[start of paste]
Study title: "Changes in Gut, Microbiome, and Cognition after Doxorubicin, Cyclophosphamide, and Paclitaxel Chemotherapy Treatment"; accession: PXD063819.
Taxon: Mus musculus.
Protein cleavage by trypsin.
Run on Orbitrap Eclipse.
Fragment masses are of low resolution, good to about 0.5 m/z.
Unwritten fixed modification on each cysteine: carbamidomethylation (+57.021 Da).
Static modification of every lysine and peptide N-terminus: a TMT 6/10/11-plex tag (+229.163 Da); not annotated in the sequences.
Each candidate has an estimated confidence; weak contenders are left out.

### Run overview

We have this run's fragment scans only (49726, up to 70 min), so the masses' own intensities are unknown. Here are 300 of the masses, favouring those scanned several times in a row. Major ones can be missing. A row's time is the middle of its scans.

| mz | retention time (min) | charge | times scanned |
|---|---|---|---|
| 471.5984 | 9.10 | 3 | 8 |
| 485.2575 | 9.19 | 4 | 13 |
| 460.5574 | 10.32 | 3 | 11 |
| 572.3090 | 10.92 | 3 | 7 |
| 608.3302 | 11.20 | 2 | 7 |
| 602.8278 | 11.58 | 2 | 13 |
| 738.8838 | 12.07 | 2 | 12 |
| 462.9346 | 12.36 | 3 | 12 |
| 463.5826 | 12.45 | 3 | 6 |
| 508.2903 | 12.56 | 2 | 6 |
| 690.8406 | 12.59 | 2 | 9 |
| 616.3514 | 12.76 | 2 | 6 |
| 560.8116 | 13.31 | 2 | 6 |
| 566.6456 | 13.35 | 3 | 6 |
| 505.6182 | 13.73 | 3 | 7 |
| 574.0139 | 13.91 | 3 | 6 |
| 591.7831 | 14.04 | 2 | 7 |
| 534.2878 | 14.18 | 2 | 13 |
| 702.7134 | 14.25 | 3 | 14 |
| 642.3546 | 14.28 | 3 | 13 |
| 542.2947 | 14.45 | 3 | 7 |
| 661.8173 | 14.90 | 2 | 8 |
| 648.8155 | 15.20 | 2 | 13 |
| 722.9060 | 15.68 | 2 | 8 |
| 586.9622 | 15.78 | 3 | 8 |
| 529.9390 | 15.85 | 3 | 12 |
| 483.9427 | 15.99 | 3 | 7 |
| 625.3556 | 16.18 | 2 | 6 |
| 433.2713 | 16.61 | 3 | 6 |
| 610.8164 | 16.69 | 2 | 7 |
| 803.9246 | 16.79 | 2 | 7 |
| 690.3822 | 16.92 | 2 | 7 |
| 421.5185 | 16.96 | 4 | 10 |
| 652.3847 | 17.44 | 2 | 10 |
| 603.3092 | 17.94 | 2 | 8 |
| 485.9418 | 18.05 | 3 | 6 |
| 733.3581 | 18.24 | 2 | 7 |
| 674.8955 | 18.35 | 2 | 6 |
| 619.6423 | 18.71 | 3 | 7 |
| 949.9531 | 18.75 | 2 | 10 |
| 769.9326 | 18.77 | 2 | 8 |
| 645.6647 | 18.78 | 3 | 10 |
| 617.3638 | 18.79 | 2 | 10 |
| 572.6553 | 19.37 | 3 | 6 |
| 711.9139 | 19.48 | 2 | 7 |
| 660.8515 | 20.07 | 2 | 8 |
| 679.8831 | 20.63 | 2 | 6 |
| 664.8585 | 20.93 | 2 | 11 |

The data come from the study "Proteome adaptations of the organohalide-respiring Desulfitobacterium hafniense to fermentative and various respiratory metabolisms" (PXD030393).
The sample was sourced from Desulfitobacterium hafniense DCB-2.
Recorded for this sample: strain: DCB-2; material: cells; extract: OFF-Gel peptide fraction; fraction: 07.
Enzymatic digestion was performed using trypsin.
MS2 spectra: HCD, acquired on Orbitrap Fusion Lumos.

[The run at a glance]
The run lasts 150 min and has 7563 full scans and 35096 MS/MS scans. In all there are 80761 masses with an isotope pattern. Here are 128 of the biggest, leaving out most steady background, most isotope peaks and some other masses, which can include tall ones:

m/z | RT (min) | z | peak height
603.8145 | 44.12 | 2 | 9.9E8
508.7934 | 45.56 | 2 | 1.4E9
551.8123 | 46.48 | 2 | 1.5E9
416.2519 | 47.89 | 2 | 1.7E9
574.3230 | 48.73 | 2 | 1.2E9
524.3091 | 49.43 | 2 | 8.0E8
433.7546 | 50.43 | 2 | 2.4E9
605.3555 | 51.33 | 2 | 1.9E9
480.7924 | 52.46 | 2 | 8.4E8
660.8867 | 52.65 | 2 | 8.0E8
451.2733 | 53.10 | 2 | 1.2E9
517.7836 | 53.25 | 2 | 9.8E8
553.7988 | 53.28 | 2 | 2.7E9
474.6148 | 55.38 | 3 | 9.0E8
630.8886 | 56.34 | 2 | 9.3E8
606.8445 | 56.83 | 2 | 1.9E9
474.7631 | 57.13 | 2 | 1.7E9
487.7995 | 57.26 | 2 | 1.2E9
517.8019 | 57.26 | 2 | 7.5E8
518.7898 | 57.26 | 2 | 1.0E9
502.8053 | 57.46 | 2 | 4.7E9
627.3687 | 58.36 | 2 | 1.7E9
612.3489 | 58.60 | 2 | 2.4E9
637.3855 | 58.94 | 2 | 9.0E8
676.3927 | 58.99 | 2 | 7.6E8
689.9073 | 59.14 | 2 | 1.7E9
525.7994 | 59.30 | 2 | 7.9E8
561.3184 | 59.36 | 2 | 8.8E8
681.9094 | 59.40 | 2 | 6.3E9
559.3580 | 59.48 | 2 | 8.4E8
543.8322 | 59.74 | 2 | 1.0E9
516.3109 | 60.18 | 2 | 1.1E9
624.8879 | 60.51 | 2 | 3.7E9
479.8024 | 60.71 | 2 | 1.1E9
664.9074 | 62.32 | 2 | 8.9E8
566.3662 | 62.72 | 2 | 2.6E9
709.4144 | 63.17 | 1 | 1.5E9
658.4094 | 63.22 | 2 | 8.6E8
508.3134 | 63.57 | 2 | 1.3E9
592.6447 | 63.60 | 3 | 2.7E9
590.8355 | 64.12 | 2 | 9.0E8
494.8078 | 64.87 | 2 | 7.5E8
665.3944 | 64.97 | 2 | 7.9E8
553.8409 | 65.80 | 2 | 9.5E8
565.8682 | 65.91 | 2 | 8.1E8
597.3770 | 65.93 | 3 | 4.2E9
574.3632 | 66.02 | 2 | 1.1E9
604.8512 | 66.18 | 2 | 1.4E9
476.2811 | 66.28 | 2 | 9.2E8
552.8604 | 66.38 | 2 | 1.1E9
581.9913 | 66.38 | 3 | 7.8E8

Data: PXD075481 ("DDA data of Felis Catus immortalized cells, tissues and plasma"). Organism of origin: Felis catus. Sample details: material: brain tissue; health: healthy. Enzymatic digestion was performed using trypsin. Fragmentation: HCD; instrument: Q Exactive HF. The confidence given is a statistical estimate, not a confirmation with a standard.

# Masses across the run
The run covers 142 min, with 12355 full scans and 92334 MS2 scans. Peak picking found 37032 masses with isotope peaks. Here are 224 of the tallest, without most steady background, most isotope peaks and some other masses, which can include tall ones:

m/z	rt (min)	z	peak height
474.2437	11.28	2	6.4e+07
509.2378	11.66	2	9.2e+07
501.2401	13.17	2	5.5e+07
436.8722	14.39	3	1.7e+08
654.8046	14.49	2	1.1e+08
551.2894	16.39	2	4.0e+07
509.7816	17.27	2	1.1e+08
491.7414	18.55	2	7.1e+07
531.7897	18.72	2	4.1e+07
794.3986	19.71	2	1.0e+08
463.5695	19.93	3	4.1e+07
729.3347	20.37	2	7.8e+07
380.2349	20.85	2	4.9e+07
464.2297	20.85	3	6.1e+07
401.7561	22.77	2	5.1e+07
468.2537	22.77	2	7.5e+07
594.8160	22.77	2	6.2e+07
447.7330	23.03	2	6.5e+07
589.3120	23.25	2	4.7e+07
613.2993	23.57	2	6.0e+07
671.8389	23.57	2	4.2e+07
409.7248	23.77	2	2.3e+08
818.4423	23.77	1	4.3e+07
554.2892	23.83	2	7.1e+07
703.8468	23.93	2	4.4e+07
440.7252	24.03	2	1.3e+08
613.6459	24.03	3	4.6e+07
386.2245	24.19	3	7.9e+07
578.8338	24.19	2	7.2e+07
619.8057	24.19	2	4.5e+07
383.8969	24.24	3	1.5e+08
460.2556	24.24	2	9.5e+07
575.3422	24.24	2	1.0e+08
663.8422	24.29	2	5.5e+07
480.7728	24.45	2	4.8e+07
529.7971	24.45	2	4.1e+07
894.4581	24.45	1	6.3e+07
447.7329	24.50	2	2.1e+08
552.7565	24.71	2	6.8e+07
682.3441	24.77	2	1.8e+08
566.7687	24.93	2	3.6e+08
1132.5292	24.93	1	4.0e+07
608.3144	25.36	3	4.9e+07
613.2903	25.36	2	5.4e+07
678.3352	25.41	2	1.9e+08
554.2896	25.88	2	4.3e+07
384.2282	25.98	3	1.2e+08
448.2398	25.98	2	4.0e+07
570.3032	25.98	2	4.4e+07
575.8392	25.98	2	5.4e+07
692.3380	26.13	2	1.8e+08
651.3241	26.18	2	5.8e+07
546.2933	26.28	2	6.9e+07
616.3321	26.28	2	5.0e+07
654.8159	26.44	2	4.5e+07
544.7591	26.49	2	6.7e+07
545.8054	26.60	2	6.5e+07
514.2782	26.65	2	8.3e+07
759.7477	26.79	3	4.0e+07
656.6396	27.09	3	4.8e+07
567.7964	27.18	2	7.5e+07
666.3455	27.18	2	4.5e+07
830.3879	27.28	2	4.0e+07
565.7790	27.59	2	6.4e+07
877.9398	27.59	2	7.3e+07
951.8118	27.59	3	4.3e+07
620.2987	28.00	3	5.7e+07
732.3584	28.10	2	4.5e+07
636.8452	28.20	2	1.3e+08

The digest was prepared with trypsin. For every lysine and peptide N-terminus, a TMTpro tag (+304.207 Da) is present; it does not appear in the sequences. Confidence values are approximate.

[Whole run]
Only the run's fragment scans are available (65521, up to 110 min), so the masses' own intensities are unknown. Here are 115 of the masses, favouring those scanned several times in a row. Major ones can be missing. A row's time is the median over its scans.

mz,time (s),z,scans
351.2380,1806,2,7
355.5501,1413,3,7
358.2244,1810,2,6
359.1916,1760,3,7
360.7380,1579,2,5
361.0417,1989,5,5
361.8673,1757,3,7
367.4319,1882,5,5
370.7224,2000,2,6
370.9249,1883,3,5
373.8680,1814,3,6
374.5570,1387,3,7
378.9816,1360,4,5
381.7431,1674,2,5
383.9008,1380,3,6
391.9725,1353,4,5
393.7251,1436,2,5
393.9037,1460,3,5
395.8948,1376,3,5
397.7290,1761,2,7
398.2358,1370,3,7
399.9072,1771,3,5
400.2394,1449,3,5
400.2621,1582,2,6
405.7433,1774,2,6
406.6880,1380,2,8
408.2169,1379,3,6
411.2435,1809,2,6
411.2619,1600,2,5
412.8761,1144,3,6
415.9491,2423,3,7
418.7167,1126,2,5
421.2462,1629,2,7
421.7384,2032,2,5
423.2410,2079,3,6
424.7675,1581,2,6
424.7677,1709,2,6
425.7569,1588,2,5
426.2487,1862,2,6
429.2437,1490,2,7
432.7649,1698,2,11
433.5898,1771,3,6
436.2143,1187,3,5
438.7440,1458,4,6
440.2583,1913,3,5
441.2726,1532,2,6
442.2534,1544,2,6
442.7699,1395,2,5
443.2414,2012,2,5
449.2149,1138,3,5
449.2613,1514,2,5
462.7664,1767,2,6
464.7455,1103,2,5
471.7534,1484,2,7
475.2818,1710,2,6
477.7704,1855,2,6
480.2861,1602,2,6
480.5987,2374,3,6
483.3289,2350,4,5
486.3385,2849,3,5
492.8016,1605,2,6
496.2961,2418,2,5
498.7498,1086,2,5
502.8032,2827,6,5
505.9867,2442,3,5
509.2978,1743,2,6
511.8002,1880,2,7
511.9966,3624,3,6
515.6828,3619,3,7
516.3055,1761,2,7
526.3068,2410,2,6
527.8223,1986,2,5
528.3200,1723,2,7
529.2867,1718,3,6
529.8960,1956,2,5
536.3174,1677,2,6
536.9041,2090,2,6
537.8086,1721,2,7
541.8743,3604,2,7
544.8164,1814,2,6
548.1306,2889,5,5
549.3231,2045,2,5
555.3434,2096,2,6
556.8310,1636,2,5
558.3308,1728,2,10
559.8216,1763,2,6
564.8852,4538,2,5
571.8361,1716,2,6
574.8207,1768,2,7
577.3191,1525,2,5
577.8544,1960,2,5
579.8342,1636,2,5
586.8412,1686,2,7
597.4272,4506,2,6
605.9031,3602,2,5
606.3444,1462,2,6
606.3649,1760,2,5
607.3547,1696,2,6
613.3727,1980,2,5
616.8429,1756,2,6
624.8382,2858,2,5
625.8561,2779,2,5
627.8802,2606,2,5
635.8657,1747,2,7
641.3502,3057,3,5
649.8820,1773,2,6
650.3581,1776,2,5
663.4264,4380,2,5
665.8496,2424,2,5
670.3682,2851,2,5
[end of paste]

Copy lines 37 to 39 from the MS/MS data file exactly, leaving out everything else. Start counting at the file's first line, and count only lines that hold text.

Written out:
| 586.9622 | 15.78 | 3 | 8 |
| 529.9390 | 15.85 | 3 | 12 |
| 483.9427 | 15.99 | 3 | 7 |